Undercounting, Underreporting, and Inequality in the Global Development Data Infrastructure

Monday, 11 July 2016
Location: Arcade Courtyard (Main Building)
Shawn DORIUS, Iowa State University, USA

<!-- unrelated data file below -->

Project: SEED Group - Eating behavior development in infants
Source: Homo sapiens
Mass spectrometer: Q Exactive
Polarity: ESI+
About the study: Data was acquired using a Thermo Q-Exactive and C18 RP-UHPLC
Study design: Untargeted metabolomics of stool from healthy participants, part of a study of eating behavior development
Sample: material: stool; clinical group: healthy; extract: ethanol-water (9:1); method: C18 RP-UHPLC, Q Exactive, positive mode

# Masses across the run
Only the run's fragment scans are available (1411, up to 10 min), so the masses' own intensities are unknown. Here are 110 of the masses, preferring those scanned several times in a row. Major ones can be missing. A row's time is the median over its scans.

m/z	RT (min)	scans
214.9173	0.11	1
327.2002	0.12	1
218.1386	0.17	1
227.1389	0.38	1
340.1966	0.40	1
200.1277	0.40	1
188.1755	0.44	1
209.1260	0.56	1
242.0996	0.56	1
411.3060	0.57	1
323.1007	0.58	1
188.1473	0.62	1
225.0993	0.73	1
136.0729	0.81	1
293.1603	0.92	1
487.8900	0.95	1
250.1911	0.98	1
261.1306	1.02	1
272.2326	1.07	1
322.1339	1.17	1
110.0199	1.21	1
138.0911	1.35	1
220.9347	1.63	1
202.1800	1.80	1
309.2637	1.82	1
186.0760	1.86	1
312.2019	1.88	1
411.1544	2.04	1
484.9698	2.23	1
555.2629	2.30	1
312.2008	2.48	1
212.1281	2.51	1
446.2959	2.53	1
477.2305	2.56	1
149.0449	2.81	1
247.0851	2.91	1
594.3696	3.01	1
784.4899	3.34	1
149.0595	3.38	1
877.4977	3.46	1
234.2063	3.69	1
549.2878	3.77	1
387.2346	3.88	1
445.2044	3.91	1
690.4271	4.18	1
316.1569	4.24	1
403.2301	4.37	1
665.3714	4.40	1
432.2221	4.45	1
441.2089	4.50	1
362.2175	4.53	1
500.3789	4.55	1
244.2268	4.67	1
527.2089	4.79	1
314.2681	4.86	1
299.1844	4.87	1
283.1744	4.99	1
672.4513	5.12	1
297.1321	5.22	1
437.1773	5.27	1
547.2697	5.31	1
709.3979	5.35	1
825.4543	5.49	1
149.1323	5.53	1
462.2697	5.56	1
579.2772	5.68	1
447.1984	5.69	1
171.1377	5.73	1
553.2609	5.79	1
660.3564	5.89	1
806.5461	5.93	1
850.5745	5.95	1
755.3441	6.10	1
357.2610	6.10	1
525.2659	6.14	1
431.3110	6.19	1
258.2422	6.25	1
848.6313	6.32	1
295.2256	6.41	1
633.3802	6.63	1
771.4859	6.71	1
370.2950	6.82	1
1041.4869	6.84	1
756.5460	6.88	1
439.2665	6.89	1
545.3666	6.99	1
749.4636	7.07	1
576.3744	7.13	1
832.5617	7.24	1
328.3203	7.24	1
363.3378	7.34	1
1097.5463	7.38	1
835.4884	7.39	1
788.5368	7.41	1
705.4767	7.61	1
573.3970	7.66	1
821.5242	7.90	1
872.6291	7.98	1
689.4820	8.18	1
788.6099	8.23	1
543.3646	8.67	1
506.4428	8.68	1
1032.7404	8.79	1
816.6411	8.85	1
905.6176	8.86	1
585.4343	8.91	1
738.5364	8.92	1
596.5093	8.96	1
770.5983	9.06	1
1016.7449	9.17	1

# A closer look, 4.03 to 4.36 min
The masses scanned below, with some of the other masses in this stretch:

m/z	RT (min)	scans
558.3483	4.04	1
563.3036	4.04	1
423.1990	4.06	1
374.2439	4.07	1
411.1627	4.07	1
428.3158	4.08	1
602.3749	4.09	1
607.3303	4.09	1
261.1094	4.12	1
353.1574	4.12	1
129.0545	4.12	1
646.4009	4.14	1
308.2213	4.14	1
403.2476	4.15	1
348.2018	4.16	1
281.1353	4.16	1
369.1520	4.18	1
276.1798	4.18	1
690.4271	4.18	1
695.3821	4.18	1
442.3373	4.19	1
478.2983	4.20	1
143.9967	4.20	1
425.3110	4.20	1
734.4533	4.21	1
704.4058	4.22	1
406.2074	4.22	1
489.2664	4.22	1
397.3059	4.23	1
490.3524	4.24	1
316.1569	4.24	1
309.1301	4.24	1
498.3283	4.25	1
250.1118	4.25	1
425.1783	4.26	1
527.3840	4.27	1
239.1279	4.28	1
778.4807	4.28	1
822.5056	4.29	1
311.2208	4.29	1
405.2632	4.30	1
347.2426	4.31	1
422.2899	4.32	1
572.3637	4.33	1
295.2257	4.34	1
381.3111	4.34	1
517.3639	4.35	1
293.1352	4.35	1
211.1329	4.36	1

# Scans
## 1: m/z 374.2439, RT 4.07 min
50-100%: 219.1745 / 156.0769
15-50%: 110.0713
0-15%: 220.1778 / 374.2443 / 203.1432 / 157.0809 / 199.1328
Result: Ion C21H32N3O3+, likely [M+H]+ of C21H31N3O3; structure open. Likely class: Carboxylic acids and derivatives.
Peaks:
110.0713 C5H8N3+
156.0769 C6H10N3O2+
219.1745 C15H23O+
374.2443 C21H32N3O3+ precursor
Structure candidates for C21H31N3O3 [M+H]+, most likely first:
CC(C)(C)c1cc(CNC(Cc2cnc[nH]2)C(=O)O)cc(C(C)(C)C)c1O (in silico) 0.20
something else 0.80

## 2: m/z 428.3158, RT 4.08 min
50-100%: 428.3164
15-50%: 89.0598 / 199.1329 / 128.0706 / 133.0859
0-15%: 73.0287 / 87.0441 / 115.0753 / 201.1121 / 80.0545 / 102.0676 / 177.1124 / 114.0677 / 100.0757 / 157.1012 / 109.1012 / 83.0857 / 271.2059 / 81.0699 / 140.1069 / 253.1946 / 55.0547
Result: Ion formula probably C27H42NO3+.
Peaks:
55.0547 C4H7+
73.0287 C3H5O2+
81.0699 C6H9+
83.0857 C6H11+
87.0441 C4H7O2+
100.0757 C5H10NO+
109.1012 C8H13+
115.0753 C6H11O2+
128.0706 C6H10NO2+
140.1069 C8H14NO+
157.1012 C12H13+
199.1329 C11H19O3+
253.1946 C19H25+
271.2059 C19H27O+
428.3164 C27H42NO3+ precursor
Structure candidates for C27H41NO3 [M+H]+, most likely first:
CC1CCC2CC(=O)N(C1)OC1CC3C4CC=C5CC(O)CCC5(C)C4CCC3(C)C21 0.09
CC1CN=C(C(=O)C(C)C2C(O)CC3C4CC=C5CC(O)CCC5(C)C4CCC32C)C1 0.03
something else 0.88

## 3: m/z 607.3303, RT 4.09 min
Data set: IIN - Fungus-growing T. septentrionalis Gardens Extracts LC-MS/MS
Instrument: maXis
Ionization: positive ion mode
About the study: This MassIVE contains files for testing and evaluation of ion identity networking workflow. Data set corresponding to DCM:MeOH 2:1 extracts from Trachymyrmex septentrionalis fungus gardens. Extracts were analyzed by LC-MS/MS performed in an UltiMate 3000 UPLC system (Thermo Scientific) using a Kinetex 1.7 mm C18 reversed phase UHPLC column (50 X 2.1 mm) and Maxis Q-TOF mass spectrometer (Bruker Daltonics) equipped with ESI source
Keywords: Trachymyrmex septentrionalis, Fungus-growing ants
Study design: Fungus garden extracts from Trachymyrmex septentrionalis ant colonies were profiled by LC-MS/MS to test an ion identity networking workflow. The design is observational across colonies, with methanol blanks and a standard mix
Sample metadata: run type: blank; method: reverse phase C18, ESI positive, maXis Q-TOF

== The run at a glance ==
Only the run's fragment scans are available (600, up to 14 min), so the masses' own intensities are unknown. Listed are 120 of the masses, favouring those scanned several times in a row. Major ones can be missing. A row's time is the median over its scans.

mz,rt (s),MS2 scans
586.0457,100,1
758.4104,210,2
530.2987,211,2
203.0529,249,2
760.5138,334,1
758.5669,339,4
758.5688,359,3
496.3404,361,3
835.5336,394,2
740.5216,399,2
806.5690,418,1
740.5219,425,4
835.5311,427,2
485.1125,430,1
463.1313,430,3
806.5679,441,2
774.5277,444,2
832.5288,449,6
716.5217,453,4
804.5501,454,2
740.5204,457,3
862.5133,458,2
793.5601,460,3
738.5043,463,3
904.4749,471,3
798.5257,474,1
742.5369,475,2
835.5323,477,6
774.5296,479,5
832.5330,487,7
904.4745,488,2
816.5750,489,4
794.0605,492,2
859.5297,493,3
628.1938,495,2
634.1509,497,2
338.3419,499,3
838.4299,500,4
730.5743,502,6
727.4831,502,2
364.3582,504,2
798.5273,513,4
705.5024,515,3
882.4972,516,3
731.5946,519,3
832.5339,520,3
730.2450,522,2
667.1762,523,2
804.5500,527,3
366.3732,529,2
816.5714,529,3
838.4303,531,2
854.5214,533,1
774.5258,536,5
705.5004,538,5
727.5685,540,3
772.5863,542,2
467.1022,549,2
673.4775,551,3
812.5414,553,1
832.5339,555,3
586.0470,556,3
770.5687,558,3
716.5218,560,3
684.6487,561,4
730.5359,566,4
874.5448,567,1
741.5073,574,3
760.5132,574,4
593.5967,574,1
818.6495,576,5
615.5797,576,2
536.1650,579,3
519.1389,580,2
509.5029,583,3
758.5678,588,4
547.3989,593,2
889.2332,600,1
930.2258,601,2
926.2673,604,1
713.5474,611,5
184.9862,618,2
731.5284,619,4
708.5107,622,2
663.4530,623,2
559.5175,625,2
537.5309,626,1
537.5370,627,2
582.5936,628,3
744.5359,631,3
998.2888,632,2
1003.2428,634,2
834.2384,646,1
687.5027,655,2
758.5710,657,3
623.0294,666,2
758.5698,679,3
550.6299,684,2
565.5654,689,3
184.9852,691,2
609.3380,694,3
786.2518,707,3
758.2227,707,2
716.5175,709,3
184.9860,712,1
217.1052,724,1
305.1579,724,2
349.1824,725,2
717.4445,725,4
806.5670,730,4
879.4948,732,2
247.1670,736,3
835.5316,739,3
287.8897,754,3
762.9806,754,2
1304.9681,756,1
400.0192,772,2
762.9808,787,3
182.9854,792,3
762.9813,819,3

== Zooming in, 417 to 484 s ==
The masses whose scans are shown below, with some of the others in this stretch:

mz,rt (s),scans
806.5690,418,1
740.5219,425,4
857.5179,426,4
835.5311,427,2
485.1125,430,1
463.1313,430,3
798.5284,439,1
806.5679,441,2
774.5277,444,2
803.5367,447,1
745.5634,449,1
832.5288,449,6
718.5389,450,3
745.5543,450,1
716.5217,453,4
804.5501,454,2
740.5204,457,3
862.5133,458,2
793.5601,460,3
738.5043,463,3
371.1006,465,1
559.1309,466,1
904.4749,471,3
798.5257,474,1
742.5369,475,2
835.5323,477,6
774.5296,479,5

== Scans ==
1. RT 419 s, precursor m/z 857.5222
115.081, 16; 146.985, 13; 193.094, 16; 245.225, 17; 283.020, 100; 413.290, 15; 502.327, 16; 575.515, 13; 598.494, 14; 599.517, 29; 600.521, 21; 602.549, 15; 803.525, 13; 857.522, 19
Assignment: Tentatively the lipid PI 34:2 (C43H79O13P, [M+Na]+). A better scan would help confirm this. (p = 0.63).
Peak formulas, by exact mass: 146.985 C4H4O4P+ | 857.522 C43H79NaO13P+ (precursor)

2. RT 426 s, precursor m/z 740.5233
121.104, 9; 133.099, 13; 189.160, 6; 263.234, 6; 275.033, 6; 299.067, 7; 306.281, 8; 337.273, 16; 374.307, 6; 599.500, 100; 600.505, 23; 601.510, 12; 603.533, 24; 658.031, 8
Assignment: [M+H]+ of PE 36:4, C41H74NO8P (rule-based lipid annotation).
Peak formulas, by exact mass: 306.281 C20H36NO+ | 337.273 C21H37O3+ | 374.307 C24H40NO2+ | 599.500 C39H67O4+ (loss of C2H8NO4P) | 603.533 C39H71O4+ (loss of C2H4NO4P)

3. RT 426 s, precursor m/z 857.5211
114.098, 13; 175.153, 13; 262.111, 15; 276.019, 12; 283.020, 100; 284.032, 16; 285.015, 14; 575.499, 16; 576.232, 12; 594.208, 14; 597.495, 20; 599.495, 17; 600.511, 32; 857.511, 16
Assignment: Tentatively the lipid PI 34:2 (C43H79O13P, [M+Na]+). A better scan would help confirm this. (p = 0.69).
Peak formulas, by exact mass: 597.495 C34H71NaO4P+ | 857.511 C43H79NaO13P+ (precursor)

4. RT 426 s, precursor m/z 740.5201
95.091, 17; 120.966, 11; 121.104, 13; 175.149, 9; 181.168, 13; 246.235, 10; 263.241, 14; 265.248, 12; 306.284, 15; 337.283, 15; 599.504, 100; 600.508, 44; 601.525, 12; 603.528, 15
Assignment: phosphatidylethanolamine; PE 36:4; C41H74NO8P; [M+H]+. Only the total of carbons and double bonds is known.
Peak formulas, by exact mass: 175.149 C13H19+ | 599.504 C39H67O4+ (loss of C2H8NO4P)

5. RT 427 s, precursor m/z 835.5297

The development community cannot monitor what it cannot measure. The ability of civil society, development practitioners, and national agencies to monitor and evaluate progress toward development objectives such as the United Nations Millennium and Sustainable Development Goals of are critically dependent on the availability of reliable, valid and representative data of the world’s citizens. Within the context of world development, growing awareness of substantial missingness, undercounting, and underrepresentation of key population’s calls attention to the need for more and better data from which to establish goals, monitor progress, enact policy prescriptions, and engage in scientific research. The present research reports results from a systematic analysis of the international development data infrastructure (IDDI), including a newly assembled database of the international social survey infrastructure spanning the last 60 years. Special attention is given to international social surveys because they are one of the principle mechanisms by which world citizens, especially those living in impoverished and non-democratic countries, are able to communicate their attitudes, beliefs, values and aspirations to the world community. Social surveys serve a vital role in a broad range of national and sub-national development activities, but they stand apart as one of the few instruments giving voice to underrepresented populations where freedoms of speech and action are as yet limited. Analysis of the (IDDI) shows substantial underrepresentation of non-Western countries, and until recently, almost total absence of many populations in sub-Saharan Africa. Poor, geographically remote countries are substantially undercounted in the IDDI, as are countries with weak ties to the world polity, limited exposure to institutions of higher education and world cultural development. Inequality in the IDDI is high, with the most surveyed countries the subject of more than 200 survey measurements, and still many countries lacking even a single measurement in a comparative social survey program.